There's More Than One Way To Defer A Renderer

While the idea of deferred shading/deferred rendering isn’t quite as hot as it was  year or two ago (OMG, Killzone 2 uses deferred rendering!), it’s still a cool idea that gets discussed rather often.  People generally tend to be attracted to way a “pure” deferred renderer neatly and cleanly separates your geometry from your lighting, as well as the idea of being able to throw lights everywhere in their scene.  However as anyone who’s done a little bit of research into the topic surely knows, it comes with a few drawbacks.  The main ones being that for MSAA you need to individually light all your subsamples (which isn’t doable in D3D9), and also that for non-opaque objects you have use forward rendering anyway.

The neat thing about the concepts involved with deferred shading is that you’re not all locked into the typical “render depth+normals+diffuse+specular to a fat G-Buffer and then shade” approach.  I’m not sure enough people are aware of this, and appreciate it.  For example, you can just defer your shadow map calculations to gain the related performance and organization benefits, and then use standard forward rendering techniques for everything else.  Or you can reconfigure the deferred lighting pipeline to gain back the ability to have multiple materials, or the ability to multisample without shading individual subsamples.  Surely there are even more possibilities!

Recently while working on my own game, I was grappling with the issue of having my engine support more local light sources in a scene.   I was using standard forward lighting with up to 3 lights per pass (which was fine), but I really wanted to keep my DrawPrimitives calls to a minium (due to how painful they can be on the 360).  This was problem since I’m aggressively batching my mesh rendering using instancing, and sorting instances by which light affects them would cause by batches to increase.  Thus, I was using 3 “global” light sources per frame.  This has obvious drawbacks.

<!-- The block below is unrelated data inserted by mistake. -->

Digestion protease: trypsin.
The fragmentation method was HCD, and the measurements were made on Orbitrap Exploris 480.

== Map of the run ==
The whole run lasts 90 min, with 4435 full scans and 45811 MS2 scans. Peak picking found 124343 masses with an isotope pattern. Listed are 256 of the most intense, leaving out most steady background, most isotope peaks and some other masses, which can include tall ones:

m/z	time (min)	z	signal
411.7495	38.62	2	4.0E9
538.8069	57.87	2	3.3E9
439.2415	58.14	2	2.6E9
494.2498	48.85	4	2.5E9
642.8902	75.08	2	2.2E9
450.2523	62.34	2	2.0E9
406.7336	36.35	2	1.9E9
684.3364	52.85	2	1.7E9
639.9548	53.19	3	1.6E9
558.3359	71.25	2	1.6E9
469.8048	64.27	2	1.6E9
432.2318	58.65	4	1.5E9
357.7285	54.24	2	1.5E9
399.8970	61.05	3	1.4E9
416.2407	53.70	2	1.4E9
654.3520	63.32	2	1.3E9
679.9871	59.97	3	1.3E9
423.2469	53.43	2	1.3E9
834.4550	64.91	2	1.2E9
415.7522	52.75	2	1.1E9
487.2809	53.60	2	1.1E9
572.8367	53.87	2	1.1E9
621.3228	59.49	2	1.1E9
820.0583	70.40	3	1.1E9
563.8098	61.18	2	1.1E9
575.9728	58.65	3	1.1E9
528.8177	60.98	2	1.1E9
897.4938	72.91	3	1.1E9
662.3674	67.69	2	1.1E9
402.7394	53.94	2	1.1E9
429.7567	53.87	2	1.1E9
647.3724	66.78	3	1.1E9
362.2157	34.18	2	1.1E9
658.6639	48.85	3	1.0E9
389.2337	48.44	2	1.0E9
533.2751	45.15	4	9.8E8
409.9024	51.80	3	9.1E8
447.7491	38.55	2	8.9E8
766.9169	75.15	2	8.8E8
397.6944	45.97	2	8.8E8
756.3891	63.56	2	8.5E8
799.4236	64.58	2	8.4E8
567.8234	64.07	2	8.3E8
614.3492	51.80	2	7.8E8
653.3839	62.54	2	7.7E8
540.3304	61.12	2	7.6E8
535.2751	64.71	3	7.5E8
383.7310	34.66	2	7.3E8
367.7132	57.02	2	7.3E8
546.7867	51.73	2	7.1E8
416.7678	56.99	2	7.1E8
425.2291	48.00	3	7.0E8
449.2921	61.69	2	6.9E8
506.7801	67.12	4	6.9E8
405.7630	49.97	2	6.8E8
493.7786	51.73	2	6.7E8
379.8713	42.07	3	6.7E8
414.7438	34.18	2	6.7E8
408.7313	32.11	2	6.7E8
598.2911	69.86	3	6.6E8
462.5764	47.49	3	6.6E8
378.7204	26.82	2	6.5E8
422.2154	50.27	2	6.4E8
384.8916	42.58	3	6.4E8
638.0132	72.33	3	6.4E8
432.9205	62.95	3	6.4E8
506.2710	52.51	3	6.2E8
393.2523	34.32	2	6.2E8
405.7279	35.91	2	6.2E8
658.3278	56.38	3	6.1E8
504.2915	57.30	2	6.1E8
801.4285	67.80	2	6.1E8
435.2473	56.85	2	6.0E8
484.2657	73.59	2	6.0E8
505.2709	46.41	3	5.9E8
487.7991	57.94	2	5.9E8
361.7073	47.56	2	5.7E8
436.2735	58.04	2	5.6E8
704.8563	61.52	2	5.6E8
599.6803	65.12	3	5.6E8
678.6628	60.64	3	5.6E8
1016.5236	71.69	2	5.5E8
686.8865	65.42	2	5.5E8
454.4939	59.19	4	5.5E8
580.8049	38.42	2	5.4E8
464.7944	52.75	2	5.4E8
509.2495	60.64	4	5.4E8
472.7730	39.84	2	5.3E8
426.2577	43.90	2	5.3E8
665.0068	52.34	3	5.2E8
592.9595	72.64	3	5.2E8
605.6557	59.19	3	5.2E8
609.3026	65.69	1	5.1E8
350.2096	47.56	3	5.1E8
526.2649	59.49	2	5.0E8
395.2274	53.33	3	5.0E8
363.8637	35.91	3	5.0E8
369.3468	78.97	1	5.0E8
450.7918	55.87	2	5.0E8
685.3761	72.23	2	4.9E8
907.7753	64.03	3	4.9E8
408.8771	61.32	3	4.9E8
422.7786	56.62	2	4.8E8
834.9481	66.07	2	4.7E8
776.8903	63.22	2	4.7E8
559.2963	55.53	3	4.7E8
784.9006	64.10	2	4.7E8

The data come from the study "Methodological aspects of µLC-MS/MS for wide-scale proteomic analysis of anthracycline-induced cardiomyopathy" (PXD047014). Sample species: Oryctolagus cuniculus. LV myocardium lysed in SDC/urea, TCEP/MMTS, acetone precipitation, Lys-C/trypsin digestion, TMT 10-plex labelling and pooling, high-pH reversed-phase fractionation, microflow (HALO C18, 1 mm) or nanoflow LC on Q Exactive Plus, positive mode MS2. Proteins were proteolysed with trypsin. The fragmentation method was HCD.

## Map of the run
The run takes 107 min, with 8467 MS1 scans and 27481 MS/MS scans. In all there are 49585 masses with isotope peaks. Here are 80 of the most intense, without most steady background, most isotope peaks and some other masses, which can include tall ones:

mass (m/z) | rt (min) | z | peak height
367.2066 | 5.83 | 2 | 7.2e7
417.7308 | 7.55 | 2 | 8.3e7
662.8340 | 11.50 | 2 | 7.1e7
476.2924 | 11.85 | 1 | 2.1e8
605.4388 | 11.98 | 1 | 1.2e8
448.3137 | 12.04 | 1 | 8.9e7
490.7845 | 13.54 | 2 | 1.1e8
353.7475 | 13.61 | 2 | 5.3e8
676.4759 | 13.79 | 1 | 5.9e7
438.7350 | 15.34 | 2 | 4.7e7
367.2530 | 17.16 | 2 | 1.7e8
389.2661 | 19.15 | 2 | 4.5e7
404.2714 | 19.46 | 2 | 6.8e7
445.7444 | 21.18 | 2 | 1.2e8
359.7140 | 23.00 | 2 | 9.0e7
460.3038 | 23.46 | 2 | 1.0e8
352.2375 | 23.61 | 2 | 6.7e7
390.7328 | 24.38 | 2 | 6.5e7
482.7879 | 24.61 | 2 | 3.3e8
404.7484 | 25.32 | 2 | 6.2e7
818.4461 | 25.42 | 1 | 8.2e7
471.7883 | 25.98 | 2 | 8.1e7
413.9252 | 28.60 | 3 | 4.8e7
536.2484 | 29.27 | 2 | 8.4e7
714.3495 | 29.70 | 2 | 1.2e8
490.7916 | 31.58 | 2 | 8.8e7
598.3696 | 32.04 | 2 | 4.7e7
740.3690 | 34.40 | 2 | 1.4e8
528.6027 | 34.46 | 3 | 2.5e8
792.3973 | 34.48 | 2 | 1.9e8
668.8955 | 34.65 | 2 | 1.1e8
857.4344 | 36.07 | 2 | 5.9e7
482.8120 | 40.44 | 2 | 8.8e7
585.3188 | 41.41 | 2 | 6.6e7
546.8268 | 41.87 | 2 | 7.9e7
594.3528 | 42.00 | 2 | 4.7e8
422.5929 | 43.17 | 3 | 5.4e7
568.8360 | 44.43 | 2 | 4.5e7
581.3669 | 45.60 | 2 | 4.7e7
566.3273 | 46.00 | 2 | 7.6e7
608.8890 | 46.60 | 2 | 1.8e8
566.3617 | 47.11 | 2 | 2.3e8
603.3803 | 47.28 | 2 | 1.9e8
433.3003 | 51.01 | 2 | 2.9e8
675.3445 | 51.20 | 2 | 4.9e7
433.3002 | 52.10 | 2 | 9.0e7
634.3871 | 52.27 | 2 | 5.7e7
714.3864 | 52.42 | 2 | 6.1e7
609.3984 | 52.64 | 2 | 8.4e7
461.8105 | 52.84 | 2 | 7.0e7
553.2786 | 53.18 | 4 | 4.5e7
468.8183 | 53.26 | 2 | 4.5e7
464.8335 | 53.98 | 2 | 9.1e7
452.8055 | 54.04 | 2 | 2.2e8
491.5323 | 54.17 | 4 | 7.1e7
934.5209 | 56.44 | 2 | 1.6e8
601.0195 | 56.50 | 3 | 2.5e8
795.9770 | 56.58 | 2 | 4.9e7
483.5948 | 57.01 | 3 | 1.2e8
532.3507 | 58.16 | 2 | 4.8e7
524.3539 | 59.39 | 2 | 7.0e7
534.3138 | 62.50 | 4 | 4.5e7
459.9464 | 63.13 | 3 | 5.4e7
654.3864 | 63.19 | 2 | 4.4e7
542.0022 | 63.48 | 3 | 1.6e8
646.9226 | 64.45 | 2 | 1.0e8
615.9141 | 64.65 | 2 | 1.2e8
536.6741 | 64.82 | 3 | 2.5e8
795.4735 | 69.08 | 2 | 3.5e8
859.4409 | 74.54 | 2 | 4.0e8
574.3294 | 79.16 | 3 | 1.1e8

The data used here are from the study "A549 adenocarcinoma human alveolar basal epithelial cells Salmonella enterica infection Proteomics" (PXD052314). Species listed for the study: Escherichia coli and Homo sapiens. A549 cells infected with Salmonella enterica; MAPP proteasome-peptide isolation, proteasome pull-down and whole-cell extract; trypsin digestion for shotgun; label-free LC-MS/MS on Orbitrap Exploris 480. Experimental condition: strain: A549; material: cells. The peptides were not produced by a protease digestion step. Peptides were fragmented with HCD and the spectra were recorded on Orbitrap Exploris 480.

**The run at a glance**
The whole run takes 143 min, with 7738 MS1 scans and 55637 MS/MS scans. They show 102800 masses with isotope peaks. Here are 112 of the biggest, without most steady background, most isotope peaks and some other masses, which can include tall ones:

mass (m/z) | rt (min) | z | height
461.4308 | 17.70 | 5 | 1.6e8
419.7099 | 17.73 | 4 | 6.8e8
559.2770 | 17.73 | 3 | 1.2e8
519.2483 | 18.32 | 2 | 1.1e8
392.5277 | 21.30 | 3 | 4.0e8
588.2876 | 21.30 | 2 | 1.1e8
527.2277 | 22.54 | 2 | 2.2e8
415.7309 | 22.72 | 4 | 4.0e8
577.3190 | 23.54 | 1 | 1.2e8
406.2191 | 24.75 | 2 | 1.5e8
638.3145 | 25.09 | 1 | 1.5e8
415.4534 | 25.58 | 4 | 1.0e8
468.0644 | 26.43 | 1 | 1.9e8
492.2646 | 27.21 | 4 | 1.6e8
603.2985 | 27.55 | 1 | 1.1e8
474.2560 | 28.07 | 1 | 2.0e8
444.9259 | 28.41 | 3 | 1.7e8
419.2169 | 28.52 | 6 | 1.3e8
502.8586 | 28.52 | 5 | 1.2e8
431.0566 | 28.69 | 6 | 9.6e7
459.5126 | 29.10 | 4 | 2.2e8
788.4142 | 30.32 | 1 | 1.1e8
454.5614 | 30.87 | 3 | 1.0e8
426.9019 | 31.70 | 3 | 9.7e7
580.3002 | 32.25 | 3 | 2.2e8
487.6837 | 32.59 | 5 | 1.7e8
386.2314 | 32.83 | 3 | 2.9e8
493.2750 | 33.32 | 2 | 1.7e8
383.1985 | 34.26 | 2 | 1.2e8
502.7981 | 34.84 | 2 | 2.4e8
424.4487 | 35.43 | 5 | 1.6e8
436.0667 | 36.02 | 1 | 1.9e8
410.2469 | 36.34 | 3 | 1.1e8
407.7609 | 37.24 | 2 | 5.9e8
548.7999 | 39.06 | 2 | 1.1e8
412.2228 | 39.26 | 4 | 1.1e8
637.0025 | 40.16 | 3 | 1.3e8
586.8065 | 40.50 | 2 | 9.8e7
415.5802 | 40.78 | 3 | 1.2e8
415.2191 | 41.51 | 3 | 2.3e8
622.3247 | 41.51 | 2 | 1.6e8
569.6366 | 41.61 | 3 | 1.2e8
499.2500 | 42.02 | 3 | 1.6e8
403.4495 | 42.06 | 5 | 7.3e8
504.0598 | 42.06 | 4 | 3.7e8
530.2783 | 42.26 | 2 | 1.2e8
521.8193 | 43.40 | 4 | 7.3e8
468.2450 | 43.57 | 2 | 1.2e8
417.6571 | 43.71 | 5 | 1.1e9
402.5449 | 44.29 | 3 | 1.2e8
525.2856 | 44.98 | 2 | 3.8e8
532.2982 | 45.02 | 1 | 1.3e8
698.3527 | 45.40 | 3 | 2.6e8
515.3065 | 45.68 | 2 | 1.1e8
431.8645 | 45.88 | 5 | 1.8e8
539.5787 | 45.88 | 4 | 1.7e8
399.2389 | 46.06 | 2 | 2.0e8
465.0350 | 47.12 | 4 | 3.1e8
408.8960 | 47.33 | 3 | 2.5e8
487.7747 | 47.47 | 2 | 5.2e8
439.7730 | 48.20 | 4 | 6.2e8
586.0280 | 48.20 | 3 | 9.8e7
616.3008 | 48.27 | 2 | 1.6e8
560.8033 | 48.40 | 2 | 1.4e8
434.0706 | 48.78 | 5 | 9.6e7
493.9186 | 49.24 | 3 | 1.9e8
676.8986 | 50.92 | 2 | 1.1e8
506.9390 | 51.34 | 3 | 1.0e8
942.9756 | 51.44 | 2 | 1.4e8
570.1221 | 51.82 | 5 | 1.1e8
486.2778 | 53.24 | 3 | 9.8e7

While I was thinking over solutions, I considered the importance of smaller local lights that are relatively far away in the scene.  At further distances, it’s not necessarilly too important to have “correct” lighting.  In fact, we basically just need something that’s the right color, makes the area brighter, and doesn’t shade surfaces facing away from the light source.  So I thought: “I already have view-space depth…if I can calculate view-space normals I canget what I want by using a deferred pass”.  So I did exactly this…and it didn’t work very well.  The problem was that even though you can a calculate view-space normal from a depth value by calculating the partial derivatives and taking a cross product, the normals you calculate aren’t smoothly interpolated between vertices.  So what you get is something that looks an awful lot like flat shading.  Ewwwwwwwwwwww.

This lead to approach #2:  in the depth-only pass, render to a RGBA16F surface instead of a R32F surface and render out depth + view-space normals as interpolated from the vertex normals.  This worked much better!  The only remaining issue (aside from the fact that I just hard-code a diffuse albedo and specular albedo), is that normal-maps aren’t used.  However even with that those problems the results are still decent, as long as surface colors are primarily determined by your forward rendering pass and the local light are just “extra”.  Here’s screenshots of a test scene with forward rendering, and then with the point lights deferred:

Point lights

Point lights, deferred

The results are clearly not as good as a full forward pass when you have them side-by-side, but I think they’re probably good enough…especially if I only use this technique for lights that are small or far-away.  The trick is going to be transferring smoothly from deferred to forward, but that’s certainly doable.

One downside that came with this was that since I was just additively blending in the lights, I couldn’t use my beloved LogLuv encoding for HDR.  My next-best option of the 360 was to normalize R10G10B10A2 to a range greater than [0,1].  I ended up having to normalize to [0,8] to get the dynamic range I wanted, and unfortunately this can give some visible banding in certain cases.  And alternative I’ll have to explore is rendering just the point lights to an R10G10B10A2 buffer, and then sending this to my forward rendering pass to be sampled and added to the result.  If I did this I could also use the light prepass approach, and gain back material parameters and proper MSAA for the point lights.

Anyway I’m not saying that what I’m doing is that particularly interesting or useful, I’m just trying to demonstrate that there are many possibilities to explore.  It’s good to think out of the box every once in a while!